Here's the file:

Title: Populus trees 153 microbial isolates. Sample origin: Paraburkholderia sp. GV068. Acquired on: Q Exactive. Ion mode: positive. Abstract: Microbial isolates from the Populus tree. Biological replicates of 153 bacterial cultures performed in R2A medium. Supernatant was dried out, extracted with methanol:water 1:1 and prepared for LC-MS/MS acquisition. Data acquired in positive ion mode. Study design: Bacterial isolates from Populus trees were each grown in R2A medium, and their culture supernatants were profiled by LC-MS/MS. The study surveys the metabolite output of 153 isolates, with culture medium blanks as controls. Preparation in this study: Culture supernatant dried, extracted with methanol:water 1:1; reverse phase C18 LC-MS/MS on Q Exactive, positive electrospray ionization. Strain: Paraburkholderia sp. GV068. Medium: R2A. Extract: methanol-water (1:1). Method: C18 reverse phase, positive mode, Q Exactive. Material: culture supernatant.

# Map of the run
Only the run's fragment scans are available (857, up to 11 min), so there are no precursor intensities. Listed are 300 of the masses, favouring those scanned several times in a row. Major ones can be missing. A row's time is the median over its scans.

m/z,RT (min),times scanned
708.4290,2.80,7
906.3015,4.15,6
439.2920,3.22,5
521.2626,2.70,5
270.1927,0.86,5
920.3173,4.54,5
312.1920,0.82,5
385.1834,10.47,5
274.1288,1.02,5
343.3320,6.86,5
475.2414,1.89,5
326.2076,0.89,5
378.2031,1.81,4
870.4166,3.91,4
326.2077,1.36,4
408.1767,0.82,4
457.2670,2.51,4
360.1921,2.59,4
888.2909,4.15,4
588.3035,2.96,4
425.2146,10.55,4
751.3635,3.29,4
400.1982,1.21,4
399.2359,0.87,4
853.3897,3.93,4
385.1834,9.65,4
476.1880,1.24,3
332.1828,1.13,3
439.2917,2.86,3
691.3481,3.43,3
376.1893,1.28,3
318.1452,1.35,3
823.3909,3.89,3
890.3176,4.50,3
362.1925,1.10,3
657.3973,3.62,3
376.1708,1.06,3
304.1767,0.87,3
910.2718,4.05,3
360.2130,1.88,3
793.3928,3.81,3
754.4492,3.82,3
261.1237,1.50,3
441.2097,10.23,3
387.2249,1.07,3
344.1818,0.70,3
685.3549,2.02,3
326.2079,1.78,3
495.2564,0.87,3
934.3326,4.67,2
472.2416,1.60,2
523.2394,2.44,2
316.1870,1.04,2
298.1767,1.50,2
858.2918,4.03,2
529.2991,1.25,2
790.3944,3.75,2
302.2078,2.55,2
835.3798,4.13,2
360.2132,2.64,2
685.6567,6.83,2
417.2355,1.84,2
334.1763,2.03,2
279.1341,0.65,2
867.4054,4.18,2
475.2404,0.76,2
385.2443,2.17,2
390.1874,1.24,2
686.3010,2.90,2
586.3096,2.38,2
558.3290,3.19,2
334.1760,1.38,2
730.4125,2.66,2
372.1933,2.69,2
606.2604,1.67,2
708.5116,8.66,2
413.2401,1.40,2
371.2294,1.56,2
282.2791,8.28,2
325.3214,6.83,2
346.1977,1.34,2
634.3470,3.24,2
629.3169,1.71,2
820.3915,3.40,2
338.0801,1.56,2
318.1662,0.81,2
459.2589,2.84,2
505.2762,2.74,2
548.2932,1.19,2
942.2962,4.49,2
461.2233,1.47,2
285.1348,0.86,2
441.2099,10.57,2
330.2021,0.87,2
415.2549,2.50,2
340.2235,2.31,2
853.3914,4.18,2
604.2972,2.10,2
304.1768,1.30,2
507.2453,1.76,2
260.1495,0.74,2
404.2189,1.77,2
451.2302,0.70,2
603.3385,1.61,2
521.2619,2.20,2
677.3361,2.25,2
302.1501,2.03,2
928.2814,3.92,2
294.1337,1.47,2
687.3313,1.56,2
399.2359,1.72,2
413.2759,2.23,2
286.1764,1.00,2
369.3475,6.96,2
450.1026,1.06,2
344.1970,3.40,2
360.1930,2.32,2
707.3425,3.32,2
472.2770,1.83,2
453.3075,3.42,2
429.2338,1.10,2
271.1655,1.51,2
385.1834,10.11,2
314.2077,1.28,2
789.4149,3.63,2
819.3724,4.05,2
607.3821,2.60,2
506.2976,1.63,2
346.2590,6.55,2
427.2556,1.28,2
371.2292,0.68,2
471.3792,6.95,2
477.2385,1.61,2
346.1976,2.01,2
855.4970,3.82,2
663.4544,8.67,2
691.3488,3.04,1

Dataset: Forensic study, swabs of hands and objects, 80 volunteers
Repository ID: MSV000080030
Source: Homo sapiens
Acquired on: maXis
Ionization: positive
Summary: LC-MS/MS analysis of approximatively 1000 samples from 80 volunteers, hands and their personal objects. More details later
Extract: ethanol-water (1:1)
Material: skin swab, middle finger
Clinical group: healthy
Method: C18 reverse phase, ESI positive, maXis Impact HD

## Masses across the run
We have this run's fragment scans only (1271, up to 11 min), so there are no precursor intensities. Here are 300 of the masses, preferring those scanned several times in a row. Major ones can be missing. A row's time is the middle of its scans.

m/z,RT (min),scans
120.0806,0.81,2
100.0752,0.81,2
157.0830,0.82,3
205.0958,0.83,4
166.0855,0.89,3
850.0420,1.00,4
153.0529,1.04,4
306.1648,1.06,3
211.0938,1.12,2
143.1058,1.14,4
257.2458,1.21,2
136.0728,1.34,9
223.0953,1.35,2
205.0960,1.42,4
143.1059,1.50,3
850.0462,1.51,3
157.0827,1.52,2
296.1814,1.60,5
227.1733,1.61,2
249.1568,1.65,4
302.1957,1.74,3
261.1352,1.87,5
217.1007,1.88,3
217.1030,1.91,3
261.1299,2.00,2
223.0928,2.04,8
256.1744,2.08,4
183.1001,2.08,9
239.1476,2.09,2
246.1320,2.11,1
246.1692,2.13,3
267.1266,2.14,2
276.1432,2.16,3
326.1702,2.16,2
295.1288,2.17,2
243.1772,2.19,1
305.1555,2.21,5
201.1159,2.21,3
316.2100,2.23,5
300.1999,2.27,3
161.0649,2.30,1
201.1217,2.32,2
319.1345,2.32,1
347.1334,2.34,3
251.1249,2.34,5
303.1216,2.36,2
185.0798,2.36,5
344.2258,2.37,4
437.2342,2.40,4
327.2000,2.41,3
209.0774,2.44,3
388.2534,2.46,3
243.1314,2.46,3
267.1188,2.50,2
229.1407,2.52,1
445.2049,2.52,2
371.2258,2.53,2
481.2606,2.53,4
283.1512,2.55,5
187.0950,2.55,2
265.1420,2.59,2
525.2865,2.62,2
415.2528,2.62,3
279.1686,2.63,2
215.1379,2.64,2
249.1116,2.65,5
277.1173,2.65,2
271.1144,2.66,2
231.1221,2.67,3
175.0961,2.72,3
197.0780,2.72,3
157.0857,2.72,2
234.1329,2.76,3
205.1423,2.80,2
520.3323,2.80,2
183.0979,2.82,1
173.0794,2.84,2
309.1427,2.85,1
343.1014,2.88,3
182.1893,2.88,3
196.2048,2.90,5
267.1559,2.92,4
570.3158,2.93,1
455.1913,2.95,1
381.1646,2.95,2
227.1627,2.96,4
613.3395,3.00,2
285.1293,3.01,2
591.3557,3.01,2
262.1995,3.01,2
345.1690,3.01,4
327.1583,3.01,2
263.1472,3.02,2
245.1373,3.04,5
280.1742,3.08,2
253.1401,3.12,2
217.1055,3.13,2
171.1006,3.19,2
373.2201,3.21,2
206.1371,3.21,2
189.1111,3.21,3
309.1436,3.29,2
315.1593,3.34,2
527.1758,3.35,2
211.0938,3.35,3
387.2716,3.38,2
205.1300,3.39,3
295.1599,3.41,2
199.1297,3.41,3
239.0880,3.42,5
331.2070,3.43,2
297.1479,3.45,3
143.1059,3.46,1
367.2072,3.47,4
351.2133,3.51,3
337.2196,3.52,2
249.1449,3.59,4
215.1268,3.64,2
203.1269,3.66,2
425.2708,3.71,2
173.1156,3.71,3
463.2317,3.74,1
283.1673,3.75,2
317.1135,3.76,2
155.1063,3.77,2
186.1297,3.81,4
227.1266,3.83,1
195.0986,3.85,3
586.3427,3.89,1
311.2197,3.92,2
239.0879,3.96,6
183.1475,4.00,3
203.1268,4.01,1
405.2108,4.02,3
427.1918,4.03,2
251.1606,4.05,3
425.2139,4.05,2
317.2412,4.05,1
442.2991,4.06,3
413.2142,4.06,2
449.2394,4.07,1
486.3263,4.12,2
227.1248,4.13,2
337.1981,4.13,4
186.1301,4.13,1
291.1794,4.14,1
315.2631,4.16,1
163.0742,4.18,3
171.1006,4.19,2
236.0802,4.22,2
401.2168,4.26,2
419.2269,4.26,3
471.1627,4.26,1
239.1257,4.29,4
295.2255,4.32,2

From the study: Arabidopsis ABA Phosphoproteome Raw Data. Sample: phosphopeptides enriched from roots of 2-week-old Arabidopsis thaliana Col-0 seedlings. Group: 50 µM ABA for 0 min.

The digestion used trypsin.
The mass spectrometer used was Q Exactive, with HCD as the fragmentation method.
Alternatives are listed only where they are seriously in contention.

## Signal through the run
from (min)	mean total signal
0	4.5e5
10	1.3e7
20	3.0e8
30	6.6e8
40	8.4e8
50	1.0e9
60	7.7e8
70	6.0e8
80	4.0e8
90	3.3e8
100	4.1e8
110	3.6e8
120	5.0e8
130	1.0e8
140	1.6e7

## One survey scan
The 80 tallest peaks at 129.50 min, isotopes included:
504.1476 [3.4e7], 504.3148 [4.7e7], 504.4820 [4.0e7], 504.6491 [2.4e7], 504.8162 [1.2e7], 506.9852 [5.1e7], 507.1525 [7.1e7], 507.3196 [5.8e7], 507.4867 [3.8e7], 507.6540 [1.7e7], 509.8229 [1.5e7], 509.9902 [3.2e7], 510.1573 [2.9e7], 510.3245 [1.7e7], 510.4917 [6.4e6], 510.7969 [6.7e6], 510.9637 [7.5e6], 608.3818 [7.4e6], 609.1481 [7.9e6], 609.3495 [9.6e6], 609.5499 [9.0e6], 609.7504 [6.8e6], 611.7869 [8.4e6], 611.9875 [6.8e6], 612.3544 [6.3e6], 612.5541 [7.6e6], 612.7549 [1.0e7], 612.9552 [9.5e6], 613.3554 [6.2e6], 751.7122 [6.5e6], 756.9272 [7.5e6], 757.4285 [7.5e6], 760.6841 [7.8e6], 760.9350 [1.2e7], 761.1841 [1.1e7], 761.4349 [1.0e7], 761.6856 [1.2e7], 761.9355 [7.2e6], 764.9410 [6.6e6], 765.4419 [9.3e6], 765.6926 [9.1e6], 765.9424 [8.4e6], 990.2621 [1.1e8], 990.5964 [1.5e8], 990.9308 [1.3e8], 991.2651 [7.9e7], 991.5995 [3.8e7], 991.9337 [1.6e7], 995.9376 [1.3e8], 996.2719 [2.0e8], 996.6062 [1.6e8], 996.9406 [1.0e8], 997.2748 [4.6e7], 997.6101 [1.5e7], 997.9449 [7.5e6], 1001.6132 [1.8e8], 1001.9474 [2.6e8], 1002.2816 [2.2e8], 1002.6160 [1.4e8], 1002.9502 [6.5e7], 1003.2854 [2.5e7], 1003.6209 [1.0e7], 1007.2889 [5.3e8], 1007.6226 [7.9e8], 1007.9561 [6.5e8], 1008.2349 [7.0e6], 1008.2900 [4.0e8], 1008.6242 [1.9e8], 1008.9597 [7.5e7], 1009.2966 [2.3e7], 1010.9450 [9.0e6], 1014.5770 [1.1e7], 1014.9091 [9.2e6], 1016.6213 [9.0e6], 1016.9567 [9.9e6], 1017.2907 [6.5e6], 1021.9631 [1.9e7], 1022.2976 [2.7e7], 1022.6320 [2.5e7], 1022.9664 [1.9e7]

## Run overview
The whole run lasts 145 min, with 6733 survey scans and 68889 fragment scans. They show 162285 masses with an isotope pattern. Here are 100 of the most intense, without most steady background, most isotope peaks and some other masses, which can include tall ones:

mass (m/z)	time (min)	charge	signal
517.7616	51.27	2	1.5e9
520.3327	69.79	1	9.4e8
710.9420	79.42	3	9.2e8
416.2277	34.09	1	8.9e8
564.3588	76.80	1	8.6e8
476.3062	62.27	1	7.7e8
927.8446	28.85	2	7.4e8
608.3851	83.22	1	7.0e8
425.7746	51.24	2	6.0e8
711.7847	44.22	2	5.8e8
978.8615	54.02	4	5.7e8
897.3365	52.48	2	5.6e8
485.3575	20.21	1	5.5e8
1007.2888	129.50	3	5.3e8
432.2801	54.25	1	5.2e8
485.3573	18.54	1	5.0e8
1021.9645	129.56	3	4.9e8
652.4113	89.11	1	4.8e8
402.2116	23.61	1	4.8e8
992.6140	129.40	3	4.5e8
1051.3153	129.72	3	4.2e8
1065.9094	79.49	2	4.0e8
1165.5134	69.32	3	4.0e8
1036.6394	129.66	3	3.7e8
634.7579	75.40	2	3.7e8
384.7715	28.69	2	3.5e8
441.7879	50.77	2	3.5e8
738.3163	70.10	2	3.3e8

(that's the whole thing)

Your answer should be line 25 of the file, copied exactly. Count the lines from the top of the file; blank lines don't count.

425.2146,10.55,4